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How did the kiwi get to New Zealand?
The kiwi is much more than just a native New Zealand bird, it’s an iconic symbol of the nation. Although the kiwi is a bird, kiwi are not able to fly. This isn’t unusual in New Zealand, which is home to more species of flightless birds than anywhere else in the world. The unique location and history of the country has meant historically birds didn’t need to fly to avoid land-based predators, they could happily forage and nest on the ground.
The fact the kiwi could only really have evolved in New Zealand, combined with their quirky characteristics, makes them the perfect symbol to represent the unique characters you’ll meet on a trip to New Zealand.
Although kiwi can’t fly, there is one way for them to get up in the air, as Pete the Kiwi knows all too well.
The great kiwi mystery
One mystery that still baffles experts is how the kiwi found its way to New Zealand in the first place. The kiwi’s closest relatives live 1000s of kilometres away in Madagascar and Australia, which is a long journey for a flightless bird travel. Although the kiwi is a strong swimmer, it’s not likely to have paddled all the way.
There’s a few theories as to how the kiwi did it, it might have used stepping stones or small islands that have long since sunk back into the water. It could also have been that kiwi evolved from a New Zealand ancestor that lived millions of years ago, before the many islands on Earth broke away from the main land masses that exist today.
However, one of the strongest theories is that the many years ago an ancestor of the kiwi could still fly, and that over the centuries this ability was lost due to there being no ground-based predators to attack the kiwi.
You can find more facts on the New Zealand Department of Conservation website.
- There are 68,000 kiwi left in New Zealand.
- The unmanaged kiwi population is declining at a rate of 2% a year because of predators introduced by humans.
- Kiwi usually live to between 25 and 50 years of age.
- They are the only bird with nostrils at the tip of the beak, meaning they have a great sense of smell.
- Their powerful legs make up a third of their bodyweight, making them fast runners.
If you want to learn even more about the kiwi, one option is to fly to New Zealand where you can see them in the wild or in captivity at the many zoos and ecological centres. You can also learn more about this amazing bird and efforts to save them on the Kiwis for Kiwi website.
The kiwi is truly unique
It is a bird, but it has features more characteristic of a mammal.
- It has tiny wings, but cannot fly.
- It has loose feathers that are more like fur and unlike other birds the feathers moult throughout the year.
- It is the only bird in the world with nostrils at the end of its beak.
- Its sense of smell is second to none.
- It has no tail feathers, but does have whiskers, like a cat.
- It has marrow in its bones, just like a human.
- Very unusually, females have two ovaries, most birds have only one.
Kiwi are mostly nocturnal
Which means that they come out of their burrows after nightfall to forage for insects, grubs, earthworms, fallen fruit and native plants. Other night birds are equipped with big powerful eyes so they can see at night. The kiwi is different. It has a well-developed sense of smell with the part of the brain controlling this sense being much larger and more like a mammal’s structure than a bird’s. Kiwi’s small eyes do not see as well at night, instead it feels, smells and hears its way around.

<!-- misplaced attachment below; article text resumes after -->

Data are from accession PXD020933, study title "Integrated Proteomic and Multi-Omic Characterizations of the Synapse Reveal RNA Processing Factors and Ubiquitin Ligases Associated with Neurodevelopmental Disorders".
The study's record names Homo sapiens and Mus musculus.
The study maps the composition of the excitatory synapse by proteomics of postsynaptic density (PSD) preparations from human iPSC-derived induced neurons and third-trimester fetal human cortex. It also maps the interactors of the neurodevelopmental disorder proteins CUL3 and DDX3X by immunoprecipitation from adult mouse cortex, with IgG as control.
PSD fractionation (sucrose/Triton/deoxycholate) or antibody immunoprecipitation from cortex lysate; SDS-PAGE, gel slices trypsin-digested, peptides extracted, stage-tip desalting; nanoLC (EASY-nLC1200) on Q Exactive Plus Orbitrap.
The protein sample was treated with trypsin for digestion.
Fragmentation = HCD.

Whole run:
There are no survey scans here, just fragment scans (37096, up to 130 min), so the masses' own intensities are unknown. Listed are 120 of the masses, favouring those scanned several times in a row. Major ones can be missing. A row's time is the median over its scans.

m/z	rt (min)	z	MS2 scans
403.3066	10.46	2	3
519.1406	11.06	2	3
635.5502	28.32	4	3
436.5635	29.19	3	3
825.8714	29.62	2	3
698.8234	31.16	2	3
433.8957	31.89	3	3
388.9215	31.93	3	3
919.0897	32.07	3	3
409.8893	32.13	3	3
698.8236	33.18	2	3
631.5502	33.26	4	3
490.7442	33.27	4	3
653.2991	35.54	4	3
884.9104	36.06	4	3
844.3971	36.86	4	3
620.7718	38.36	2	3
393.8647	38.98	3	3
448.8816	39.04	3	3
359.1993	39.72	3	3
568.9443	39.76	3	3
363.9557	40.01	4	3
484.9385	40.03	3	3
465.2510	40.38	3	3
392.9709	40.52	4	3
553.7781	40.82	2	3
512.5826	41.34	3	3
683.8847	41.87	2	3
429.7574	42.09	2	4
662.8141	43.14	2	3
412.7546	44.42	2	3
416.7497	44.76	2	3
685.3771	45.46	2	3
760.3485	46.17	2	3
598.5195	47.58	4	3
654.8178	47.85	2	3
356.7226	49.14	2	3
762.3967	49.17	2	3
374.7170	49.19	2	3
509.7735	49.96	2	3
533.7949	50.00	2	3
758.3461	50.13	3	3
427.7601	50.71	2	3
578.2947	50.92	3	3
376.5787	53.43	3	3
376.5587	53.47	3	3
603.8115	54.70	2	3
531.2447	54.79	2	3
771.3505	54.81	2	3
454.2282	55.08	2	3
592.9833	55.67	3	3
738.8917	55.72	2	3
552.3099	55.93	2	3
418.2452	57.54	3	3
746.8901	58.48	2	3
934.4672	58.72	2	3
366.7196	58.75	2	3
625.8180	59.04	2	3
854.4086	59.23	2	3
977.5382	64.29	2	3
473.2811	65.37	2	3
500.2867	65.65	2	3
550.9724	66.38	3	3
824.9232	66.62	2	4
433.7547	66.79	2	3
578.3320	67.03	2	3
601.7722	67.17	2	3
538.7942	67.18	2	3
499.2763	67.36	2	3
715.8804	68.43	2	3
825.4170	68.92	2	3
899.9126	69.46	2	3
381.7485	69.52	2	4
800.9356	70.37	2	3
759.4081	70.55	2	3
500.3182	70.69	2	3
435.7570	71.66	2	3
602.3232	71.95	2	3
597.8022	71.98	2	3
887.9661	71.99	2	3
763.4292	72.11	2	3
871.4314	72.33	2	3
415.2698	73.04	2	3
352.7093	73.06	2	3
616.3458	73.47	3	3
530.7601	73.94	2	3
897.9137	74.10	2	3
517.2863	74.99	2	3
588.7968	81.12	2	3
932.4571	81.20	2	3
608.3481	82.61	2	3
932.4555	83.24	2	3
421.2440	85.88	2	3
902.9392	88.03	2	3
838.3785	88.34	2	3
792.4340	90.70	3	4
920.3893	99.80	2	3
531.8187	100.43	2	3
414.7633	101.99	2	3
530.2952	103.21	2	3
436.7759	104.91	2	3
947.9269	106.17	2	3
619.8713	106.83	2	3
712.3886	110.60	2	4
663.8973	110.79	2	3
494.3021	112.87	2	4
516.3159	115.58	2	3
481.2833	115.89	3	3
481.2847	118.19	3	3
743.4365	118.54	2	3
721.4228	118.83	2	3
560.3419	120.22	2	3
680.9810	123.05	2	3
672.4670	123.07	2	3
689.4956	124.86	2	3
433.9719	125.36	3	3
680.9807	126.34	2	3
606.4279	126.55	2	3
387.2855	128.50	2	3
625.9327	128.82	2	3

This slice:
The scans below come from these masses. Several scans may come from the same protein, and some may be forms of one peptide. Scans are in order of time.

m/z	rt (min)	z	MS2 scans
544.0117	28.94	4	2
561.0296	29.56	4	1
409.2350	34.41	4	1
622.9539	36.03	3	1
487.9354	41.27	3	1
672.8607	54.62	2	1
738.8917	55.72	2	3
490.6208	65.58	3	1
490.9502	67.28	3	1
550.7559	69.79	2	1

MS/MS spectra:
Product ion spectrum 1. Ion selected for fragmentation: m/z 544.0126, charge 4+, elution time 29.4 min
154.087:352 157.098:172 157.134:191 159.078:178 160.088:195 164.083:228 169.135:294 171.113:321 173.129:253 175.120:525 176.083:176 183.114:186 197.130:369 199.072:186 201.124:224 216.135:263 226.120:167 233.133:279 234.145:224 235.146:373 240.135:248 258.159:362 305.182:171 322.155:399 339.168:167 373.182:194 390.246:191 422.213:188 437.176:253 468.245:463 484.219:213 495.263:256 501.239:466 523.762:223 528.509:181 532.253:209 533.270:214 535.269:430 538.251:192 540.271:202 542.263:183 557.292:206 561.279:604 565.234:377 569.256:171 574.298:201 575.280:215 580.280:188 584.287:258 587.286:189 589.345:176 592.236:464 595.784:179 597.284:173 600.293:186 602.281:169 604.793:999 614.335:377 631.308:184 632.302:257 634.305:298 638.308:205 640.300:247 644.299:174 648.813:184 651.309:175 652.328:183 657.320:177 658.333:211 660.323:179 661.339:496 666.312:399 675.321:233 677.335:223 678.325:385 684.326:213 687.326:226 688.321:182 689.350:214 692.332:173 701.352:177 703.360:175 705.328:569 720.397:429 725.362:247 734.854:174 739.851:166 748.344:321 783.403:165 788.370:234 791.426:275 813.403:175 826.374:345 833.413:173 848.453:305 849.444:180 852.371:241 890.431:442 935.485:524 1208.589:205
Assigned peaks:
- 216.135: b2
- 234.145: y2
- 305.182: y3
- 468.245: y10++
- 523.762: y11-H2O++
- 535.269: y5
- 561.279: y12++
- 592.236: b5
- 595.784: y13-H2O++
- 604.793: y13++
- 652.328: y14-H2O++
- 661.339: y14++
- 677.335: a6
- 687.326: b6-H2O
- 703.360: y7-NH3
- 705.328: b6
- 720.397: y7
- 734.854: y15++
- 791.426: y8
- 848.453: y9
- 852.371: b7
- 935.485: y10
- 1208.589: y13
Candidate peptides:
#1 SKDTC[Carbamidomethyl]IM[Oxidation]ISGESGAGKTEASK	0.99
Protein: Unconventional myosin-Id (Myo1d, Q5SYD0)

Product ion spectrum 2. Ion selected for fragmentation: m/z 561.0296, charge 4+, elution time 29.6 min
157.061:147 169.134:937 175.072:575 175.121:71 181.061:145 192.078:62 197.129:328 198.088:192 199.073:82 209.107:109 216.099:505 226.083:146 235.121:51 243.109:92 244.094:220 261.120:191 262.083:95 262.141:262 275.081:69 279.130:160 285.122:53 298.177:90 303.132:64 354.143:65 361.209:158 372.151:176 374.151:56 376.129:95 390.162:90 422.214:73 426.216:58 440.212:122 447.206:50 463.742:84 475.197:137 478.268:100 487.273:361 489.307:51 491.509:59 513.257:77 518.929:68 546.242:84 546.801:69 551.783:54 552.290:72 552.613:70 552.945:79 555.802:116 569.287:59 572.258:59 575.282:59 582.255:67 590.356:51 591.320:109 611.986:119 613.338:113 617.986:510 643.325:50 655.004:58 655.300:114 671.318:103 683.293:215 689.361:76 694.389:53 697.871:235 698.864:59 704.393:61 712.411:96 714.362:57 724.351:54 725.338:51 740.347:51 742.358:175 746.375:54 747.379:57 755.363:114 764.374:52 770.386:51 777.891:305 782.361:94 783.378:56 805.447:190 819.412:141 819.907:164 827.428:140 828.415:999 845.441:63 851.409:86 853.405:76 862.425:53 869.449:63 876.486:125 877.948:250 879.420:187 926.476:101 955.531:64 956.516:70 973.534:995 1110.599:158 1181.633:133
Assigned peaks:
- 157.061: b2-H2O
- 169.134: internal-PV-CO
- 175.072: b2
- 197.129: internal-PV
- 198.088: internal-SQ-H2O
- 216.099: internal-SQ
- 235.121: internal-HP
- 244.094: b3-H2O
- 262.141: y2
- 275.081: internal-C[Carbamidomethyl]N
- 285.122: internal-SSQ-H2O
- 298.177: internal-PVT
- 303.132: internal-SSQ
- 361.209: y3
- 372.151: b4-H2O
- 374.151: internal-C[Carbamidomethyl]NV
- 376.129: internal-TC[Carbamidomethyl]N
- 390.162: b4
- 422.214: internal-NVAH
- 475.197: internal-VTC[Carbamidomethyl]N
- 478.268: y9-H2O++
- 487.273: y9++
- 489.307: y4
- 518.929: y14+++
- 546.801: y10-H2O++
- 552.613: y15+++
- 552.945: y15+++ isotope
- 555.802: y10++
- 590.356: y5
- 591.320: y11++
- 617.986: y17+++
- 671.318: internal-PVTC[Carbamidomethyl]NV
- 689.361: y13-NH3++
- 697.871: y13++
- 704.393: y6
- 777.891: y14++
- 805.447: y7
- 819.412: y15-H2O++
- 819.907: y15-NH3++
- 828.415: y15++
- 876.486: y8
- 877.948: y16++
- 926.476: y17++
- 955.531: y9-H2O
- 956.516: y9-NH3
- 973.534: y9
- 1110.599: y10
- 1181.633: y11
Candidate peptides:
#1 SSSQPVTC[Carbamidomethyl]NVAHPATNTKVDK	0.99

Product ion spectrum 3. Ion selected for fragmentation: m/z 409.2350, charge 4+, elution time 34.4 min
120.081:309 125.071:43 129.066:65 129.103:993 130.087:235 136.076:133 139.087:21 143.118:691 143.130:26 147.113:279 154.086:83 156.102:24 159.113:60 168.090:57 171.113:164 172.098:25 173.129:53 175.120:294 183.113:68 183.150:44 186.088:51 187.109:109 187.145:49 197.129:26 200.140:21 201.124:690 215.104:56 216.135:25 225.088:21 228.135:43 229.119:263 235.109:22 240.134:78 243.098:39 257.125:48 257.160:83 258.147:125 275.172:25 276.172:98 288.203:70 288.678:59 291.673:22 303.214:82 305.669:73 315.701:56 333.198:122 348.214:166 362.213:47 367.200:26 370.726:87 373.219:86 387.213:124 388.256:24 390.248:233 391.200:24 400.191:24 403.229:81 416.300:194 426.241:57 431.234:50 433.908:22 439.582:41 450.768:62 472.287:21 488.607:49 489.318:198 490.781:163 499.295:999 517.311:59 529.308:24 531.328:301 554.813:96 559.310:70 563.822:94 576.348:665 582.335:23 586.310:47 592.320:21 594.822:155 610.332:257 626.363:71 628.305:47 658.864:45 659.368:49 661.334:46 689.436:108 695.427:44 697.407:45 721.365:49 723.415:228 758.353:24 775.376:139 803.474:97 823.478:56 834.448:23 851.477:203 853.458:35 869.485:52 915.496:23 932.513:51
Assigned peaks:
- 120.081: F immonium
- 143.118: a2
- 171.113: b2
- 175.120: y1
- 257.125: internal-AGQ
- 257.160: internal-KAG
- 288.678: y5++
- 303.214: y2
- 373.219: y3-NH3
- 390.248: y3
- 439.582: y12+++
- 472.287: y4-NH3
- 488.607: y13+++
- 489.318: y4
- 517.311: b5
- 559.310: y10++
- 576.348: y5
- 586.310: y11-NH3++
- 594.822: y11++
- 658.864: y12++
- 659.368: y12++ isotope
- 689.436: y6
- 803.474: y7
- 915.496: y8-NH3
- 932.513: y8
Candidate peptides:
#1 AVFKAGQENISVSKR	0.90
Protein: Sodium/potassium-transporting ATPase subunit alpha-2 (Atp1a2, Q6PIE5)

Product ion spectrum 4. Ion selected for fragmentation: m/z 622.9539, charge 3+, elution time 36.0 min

It takes between 16 months to three years for birds to be sexually mature enough to breed. Breeding usually occurs between July and February. The female North Island Brown Kiwi has two functional ovaries which is unusual in the bird-world.
The kiwi have one of the largest egg-to-body weight ratios of any bird. The egg averages 15% of the female’s body weight (compared to 2% for the ostrich). Incubation is done by the male and can take anything from 74-90 days. When first hatched, the belly of the chick is swollen with yolk which will sustain them for their first few days. Female kiwi grow to be larger than males (up to 3.3 kg and 45 cm).
Kiwi are omnivorous and although worms form a major part of their diet, they will also readily eat woodlice, millipedes, centipedes, slugs, snails, spiders, insects, seeds, berries and plant material. Kiwi feed at night and probe into the ground with their bill up to a depth of 12cm.
Big ear openings provide a very good sense of hearing and the long graceful whiskers and sensitive bill help it locate food in the soil and leaf litter. Kiwi chicks are instinctive feeders and are not taught by parent birds to forage for food.
Stoats, ferrets and weasels are the biggest threat to the survival of Kiwi, closely followed by cats and dogs – only 5% of all Kiwis hatched in the wild survive to adulthood. The feather patterns allow kiwi to protect themselves by disappearing into the dark and fading into the forest vegetation. When distressed a kiwi freezes, disguising itself from aerial predators.
The kiwi is often given away by the sound of its uniquely placed ‘noisy’ nostrils at the tip of its bill. As it walks it taps the ground with its bill, probing the soil and sniffing loudly.
Kiwi are long-lived, and depending on the species live for between 25 and 50 years.All of the kiwi held onsite are regularly health checked and are monitored closely by a dedicated team of husbandry staff.